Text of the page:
Looking for something you're sure you won't find? Even if the item you seek is close by, a doubtful attitude reduces your chances of finding it, claims a new study funded by the US Department of Homeland Security.
Researchers simulated the conditions of an airport security checkpoint and instructed subjects to search for weapons. LiveScience reports that the monotony of the searches and increasing rarity of the weapons decreased subjects' attention spans:
They asked subjects in the lab to look at X-ray scans of checked baggage, as if they were airport screeners. In one trial, 50 percent of the scans showed a gun or knife in the bag. In this test, subjects did fairly well, only missing the weapons about 7 percent of the time.
In another trial, the guns and knives appeared much more infrequently - in only 2 percent of bags. This time, subjects missed the weapon 30 percent of the time. In other words, their accuracy went down sharply when the item they were searching for was less prevalent.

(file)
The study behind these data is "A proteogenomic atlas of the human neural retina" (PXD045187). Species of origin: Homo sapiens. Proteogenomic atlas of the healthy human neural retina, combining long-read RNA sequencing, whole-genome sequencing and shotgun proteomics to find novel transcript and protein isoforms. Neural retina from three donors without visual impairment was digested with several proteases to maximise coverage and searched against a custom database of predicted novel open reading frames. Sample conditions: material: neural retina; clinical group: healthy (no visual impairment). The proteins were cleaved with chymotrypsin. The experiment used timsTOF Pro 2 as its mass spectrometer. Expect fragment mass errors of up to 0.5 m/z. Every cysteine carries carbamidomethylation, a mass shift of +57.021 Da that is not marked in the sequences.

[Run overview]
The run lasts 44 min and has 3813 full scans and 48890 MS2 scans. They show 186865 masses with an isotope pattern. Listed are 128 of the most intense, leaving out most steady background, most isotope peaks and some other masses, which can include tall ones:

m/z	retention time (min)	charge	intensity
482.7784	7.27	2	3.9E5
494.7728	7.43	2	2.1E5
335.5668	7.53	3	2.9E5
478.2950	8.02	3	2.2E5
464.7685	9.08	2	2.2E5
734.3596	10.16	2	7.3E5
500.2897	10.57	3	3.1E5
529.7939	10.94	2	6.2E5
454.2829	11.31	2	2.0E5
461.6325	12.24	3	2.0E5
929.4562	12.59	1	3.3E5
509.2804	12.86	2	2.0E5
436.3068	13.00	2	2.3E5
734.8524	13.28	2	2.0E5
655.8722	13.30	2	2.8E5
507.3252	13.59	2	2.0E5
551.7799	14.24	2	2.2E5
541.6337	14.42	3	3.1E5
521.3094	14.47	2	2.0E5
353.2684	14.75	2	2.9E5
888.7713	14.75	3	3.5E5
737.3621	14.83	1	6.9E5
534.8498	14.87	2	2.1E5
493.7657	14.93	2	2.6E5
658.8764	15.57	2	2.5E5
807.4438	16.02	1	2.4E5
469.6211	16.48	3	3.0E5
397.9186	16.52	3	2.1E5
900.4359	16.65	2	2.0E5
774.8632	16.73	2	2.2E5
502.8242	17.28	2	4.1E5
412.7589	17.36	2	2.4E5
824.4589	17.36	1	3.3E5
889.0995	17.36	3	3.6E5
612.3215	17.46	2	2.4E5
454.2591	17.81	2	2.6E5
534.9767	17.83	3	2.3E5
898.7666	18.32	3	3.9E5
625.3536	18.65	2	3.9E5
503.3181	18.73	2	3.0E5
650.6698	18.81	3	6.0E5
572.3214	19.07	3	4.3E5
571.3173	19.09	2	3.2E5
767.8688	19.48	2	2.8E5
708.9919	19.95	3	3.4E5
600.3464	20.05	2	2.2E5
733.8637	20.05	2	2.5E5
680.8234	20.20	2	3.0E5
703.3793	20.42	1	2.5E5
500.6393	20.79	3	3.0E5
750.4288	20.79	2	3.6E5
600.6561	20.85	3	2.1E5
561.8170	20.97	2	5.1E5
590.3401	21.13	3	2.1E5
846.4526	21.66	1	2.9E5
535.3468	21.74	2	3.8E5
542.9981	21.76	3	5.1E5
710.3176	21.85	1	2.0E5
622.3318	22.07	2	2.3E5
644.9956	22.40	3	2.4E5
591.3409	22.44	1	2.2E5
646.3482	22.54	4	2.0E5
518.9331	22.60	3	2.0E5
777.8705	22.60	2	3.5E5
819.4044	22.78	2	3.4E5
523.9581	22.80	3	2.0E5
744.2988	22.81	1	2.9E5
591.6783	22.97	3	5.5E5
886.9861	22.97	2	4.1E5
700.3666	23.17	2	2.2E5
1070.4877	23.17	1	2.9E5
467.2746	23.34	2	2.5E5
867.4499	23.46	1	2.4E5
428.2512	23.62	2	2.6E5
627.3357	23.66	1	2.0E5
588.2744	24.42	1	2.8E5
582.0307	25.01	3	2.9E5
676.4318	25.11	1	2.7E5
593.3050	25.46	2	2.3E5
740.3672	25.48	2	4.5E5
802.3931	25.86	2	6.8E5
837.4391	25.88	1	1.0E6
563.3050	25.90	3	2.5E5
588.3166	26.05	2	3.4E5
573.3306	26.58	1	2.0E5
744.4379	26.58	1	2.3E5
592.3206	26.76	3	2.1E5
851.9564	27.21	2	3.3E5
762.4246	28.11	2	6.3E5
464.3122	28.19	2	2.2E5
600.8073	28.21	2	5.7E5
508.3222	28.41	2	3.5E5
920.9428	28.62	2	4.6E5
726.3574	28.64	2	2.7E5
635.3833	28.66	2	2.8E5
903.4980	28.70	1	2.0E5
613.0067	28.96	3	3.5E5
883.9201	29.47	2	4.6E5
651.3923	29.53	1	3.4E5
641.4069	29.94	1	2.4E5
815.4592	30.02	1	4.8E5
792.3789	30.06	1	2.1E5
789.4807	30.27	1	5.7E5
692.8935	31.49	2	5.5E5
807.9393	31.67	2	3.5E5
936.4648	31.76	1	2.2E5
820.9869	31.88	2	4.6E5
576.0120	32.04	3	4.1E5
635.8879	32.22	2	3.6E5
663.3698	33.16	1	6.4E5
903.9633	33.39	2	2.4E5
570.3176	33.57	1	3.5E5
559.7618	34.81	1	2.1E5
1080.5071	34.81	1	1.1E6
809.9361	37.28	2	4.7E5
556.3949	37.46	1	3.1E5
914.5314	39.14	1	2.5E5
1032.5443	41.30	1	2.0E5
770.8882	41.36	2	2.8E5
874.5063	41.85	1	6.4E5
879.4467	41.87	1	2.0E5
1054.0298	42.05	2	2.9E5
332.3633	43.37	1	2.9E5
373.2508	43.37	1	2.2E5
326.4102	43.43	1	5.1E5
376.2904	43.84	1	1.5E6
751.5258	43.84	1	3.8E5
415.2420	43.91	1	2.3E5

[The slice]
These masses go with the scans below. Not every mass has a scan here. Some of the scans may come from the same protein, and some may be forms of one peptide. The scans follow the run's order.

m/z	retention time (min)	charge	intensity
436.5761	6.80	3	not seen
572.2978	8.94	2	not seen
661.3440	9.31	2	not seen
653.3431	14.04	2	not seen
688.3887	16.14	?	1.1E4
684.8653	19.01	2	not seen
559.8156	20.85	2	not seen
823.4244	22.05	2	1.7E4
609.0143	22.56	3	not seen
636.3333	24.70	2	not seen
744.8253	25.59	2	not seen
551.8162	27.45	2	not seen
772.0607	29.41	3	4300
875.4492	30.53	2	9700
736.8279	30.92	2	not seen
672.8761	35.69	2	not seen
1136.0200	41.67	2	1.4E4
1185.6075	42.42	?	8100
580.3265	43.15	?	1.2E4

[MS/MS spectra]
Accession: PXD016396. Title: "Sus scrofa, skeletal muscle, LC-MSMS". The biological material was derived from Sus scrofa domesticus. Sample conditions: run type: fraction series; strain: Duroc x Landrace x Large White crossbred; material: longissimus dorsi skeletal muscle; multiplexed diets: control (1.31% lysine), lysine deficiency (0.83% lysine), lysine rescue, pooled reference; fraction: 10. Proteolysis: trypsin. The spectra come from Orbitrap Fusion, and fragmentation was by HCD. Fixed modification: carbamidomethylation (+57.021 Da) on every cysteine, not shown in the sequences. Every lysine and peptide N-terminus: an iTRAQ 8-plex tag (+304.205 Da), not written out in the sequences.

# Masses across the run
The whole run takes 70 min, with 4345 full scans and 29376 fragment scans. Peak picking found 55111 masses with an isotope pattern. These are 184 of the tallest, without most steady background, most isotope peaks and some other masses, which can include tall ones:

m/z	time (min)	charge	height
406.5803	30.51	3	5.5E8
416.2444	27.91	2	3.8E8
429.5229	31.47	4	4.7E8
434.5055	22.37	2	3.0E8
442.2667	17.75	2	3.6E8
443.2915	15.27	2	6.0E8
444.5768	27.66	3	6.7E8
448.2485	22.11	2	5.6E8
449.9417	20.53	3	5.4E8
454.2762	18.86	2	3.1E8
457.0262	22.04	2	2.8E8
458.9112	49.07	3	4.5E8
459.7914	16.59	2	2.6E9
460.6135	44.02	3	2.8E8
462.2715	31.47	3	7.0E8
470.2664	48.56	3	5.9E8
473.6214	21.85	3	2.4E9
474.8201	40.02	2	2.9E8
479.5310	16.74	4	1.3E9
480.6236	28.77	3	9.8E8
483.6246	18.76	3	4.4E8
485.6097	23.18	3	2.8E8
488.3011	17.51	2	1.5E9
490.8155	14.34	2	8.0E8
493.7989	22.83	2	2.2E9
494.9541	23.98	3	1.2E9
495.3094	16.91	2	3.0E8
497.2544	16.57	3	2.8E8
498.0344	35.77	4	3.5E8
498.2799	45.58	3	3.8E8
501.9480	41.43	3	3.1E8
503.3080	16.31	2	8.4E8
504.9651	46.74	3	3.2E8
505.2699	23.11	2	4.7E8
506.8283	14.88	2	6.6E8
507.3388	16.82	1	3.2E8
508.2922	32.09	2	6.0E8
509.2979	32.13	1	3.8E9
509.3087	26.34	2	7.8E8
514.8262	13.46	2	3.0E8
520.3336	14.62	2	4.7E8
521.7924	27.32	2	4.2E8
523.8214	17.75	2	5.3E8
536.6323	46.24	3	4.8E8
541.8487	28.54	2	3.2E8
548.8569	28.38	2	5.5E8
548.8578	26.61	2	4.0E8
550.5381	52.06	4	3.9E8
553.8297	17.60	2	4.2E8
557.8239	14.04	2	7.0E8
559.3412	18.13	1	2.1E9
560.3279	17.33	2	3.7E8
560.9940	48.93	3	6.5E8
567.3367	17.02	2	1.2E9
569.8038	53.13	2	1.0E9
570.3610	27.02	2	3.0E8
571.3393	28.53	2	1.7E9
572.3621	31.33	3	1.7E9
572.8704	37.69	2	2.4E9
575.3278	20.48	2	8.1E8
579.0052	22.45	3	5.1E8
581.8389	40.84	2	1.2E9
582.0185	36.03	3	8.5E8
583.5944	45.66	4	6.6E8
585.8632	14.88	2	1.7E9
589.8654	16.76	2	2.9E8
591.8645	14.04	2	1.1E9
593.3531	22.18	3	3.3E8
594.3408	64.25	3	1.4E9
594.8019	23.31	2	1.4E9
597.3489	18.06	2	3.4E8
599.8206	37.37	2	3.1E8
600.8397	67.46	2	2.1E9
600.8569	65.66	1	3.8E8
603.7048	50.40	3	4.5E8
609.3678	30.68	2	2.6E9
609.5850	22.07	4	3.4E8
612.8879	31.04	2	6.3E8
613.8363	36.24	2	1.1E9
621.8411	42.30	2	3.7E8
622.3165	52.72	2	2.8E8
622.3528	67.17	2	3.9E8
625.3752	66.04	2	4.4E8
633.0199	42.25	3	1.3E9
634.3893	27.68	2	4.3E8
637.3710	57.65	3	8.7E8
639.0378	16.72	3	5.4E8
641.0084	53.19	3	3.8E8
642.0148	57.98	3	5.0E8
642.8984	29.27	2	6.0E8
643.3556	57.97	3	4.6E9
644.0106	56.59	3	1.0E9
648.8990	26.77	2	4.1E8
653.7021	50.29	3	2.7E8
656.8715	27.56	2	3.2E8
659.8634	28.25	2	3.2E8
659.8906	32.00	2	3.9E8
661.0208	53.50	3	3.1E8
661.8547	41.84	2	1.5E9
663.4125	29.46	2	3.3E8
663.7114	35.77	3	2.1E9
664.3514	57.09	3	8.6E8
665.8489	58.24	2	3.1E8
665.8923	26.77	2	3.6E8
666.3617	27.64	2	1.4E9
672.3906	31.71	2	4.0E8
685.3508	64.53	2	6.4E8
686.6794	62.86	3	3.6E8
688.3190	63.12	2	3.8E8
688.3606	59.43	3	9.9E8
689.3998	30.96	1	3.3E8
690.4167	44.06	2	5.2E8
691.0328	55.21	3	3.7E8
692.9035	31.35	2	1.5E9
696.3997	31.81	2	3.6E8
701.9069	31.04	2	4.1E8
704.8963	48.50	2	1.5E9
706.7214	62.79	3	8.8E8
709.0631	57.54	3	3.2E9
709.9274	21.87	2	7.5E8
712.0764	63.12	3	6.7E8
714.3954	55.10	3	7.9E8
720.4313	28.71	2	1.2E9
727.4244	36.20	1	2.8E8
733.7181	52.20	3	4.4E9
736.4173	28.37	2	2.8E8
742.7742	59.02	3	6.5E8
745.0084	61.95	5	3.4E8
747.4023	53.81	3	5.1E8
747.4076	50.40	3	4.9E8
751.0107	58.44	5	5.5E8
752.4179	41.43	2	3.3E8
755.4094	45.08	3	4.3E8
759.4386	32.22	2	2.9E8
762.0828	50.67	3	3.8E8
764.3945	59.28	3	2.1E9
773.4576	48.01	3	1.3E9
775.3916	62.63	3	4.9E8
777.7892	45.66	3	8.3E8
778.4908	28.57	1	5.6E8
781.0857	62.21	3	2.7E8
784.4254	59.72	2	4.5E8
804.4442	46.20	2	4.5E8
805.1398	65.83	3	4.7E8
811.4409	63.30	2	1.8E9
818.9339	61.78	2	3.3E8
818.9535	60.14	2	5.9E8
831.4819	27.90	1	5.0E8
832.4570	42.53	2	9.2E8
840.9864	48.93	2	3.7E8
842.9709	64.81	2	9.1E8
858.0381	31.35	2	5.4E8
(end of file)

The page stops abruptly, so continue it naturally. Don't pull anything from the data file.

"The probability of finding something affects how quickly you abandon the search," Wolfe told LiveScience. "If you're looking for the can opener in that kitchen drawer that's full of gadgets, and you know it's probably there, you're going to spend a lot of time searching for that can opener."
But if someone suggests you search for something rare in the kitchen drawer, such as valuable Civil War-era silver, he said, you're likely to give up the hunt quickly, because you lack confidence that you'll find it.
According to researchers, a tendency to ignore unlikely discoveries is the result of evolutionary adaptation. So while this trait was evolutionarily advantageous for our mammoth-hunting ancestors, it's a bum deal for the TSA.
Luckily, now we know that the power of positive thinking can win the war on terror.
The full study is available at Current Biology.